He'd never really connected with his own sister, not after they were older. There were any number of reasons why, some big, some small; the last time he remembered really feeling like she was there was when she was just a toddler, and it was before she got into art, and he remembered that he felt like he'd do anything to protect her even if she did steal his stuff. But it had been most of a lifetime ago now, and what little they did interact nowadays tended to be stilted or even outright hostile. He still tried, though, sometimes. Even if it usually ended badly.
He didn't have any brothers, and hadn't really gotten to understand the concept of siblings from an adult perspective. For that matter, he hadn't even started understanding the concept of friends until he was out on his own; he'd been certain, for the longest time, that he didn't really need any friends so long as he had something to tear apart or put together or design or fix.
He wondered if this was what it was like to be a younger brother. He thought that it was. It was easy to want to believe that Corry didn't want him there because Cor didn't want him seeing anything less than the happy side of that family's life.
Except, it only took a look and a word to explain it, and the reality was that Corry didn't want him there because you don't put someone you try to protect into dark places. Yank them back out, maybe, but you don't put them in there.
"Ye're not allowed to do that," Scotty said, decisively, though it surprised him when he did.
"Do what?" Corry asked, his frustration fading for a moment in light of confusion.
Scott gestured, aimlessly. "Ye're not allowed to watch my back at th' expense of yer own. It's give and take, or not at all."
"It's not always that simple."
Corry shook his head. "You're here, aren't you?"
It wasn't for a moment that Corry wanted him to be, and Scott knew it. But it was a good enough answer for now. He let it go there.
"I suppose it's a moot point to ask you to stay put," Corry said, calmly, as they stood in front of the house.
"I suppose it is," Scott replied, surveying the building critically. It looked like it was about a month away from being condemned. A few lights were on, little shards of brightness that came through the holes in the dark colored drapes meant to keep prying eyes out.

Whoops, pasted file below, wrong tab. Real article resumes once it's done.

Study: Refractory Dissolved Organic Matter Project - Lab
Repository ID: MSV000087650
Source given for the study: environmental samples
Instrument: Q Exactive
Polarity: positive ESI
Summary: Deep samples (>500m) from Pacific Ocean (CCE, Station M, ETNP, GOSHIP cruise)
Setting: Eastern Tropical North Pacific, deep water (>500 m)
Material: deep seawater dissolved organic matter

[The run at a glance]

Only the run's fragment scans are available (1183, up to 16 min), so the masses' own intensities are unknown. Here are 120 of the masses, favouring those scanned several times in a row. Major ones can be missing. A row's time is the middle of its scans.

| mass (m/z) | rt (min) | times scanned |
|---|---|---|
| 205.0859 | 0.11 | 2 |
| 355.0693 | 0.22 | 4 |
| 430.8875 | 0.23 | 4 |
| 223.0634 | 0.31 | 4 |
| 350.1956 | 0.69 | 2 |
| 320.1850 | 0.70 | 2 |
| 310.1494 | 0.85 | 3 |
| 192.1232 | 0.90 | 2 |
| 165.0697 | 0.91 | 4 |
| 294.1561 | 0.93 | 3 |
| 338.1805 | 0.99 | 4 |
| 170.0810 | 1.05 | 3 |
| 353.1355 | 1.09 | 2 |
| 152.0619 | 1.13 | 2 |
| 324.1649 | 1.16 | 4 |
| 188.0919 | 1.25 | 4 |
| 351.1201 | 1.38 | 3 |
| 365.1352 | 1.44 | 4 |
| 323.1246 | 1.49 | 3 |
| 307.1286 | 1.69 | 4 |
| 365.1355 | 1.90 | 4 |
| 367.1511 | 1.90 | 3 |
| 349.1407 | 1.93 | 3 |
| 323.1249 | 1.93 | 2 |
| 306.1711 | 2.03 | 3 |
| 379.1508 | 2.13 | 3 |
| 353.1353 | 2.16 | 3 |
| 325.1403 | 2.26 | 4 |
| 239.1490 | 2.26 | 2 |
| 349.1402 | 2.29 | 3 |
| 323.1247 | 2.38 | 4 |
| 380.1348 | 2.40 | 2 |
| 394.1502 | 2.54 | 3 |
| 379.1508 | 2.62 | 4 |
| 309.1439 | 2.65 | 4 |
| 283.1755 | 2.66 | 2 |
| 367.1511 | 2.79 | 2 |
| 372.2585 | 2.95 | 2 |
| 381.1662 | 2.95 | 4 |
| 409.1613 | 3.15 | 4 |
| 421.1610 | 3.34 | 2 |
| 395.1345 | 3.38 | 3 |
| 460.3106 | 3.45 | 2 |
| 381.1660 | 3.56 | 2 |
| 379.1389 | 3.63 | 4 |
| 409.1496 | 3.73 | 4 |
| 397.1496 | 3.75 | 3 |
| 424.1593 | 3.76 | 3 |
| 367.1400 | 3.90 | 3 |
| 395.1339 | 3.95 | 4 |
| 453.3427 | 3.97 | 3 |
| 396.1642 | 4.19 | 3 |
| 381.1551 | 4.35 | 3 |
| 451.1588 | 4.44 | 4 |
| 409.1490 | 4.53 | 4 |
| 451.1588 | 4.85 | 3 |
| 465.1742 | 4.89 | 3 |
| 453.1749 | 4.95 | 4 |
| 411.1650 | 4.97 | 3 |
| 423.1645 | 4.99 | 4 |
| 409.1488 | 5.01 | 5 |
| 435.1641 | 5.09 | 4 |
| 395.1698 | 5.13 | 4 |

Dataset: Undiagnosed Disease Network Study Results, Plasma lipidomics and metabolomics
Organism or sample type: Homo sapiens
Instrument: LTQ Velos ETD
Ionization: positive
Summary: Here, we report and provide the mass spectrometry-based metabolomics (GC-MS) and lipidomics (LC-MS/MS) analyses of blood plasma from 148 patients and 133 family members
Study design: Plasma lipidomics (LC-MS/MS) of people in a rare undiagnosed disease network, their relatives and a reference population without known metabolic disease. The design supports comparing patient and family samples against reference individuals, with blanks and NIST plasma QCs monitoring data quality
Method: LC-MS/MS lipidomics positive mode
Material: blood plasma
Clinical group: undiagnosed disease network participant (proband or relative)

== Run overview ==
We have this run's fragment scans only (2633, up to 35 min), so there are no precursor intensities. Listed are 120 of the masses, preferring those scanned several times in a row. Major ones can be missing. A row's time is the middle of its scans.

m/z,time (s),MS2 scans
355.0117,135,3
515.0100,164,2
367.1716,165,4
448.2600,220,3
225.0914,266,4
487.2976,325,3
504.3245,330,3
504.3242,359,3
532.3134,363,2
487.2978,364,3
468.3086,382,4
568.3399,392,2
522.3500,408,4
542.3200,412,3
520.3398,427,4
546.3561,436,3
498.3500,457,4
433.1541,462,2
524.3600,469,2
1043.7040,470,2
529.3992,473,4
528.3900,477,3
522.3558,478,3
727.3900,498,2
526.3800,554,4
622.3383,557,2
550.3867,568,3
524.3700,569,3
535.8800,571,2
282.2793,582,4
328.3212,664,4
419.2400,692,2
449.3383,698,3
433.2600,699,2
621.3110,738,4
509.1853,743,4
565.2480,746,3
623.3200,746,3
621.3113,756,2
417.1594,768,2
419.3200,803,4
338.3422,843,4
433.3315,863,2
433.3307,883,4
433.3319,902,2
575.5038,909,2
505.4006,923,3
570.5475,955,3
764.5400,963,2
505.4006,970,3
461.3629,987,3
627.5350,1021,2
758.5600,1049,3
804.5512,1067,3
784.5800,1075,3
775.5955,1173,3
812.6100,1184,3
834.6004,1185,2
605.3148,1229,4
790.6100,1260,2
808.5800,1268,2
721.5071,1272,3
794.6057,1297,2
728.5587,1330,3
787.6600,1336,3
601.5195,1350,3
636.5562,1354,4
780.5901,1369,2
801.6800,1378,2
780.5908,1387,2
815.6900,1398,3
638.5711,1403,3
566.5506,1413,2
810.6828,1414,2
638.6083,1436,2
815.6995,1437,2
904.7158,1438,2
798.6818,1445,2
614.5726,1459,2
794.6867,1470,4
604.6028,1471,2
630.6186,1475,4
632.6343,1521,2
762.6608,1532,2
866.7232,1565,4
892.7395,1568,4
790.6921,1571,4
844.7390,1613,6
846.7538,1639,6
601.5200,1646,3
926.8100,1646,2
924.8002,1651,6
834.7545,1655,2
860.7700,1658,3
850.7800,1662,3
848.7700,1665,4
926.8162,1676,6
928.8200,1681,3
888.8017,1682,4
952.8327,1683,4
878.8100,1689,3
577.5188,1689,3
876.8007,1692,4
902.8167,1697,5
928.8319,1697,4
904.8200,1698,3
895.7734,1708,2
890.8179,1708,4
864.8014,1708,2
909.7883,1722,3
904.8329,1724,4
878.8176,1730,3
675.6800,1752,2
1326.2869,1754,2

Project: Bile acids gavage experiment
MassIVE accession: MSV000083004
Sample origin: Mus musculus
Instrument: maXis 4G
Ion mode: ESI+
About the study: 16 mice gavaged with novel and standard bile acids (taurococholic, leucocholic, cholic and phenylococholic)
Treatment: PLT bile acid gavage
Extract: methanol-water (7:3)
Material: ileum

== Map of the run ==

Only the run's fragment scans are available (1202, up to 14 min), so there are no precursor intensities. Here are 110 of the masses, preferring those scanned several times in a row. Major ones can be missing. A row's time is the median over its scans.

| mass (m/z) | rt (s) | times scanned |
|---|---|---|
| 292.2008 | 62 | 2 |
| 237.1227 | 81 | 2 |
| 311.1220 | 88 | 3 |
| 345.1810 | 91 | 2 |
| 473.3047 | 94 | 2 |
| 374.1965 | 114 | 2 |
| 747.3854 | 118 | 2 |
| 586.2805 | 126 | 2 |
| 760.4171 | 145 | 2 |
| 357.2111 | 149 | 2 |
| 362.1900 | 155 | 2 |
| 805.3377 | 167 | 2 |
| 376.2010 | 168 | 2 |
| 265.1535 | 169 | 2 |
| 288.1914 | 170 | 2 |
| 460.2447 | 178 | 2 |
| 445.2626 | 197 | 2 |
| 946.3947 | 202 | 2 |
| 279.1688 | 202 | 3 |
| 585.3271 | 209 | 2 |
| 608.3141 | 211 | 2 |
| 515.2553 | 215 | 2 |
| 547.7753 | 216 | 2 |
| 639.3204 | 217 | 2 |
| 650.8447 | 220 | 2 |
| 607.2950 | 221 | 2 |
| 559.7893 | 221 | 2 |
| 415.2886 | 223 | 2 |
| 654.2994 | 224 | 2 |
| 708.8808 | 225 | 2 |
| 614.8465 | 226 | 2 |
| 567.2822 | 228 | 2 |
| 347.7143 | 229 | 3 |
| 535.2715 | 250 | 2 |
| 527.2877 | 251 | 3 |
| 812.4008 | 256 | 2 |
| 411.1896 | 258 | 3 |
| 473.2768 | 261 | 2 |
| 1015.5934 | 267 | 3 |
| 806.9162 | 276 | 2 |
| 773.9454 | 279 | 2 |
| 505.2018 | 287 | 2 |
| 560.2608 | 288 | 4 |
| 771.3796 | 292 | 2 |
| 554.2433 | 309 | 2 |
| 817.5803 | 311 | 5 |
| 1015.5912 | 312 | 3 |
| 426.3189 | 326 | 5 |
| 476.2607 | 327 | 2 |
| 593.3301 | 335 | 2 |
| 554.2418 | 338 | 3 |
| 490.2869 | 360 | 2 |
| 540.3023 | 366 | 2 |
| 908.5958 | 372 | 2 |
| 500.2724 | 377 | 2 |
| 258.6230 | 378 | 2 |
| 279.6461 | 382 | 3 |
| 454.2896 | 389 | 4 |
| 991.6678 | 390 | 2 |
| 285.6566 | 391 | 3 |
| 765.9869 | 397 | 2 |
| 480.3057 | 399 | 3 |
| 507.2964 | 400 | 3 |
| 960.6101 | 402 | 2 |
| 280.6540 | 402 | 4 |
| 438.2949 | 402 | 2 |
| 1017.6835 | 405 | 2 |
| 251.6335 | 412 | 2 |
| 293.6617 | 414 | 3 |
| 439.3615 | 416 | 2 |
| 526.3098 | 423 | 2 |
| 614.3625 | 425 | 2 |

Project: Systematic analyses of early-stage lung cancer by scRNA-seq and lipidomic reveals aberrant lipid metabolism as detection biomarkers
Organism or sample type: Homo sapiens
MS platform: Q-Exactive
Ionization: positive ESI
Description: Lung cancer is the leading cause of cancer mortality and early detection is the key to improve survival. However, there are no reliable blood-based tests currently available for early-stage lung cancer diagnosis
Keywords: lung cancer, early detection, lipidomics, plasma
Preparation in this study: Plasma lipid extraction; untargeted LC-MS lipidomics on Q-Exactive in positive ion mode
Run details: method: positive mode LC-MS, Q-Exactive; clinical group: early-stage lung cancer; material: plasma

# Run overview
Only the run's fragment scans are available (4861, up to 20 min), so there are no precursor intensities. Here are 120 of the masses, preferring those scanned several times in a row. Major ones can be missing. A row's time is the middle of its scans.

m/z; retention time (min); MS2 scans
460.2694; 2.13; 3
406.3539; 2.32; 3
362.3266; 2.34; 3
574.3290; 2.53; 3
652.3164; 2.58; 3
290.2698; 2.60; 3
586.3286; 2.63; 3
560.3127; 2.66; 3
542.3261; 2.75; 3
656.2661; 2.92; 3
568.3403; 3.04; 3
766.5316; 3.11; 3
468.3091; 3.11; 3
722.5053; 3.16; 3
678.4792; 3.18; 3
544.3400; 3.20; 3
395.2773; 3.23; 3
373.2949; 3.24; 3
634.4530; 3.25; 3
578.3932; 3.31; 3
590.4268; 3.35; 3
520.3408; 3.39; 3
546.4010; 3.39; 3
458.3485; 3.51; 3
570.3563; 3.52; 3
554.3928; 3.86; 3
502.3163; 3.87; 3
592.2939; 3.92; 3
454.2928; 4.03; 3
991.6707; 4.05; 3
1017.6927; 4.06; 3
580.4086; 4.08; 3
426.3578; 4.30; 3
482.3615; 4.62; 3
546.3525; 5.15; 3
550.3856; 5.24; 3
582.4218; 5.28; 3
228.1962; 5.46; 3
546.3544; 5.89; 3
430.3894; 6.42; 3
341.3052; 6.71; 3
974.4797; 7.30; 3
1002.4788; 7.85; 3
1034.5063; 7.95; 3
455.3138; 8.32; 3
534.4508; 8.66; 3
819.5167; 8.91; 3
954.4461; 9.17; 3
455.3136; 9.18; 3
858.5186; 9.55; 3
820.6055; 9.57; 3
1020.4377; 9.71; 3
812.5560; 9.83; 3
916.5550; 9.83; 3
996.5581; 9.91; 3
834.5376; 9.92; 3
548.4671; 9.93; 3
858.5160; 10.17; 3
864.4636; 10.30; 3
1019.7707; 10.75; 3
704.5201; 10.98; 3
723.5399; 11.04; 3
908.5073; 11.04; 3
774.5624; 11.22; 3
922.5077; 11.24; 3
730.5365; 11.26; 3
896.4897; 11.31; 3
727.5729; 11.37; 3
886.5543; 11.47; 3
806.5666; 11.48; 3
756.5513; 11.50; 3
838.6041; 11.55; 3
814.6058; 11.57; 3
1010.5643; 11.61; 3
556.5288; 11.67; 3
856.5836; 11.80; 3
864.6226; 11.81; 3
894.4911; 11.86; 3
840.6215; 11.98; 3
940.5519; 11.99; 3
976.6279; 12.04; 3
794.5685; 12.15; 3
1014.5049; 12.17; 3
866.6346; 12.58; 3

It wasn't really surprising that he wasn't the least bit apprehensive. Scotty wasn't sure what that said about him, that he could work himself into a nervous wreck around wonderful people in a beautiful town, but that he didn't even feel a flicker of fear at the idea of walking boldly into some drug house to retrieve a really stupid girl. He wasn't sure he wanted that answer, either.
Cor had resigned himself to the fact that he had someone at his back, though he still looked unhappy about it. But after a few moments, he went into business-mode, and Scott knew Corry wasn't really afraid for his own safety either; any apprehension he had was for his sister and his best friend.
Well, all right, they shared that.
Corry didn't say anything else. He walked up to the door like he owned the place and pounded on it; Scott stayed a few paces behind to the right of his shoulder, waiting to jump in if anything bad happened. He would have taken point, but this would have to do.
Nothing terrible happened. Some guy opened the door, obviously high, totally oblivious to the other people behind him screaming at him that he shoulda checked to make sure it wasn't the police for several moments. He turned around to tell them to shut up, then when he looked back, he got a face full of Corry, who spoke in chillingly normal tones. "Where's my sister?"
"Whu...?" the guy asked, wavering back and forth some.
"Rachel. Where is she?"
"Oh. Man. She's upstairs. You her brother? That's really--"
He didn't get much of a chance to say what that really was; Corry shoved him aside and walked in, and Scotty followed, picking up the vigilance his best friend had left at the door. No one really seemed all that interested in interfering, though. Half of 'em were strung out on some extremely ragged looking furniture, and all of them looked like they'd be lucky if they could recite the alphabet.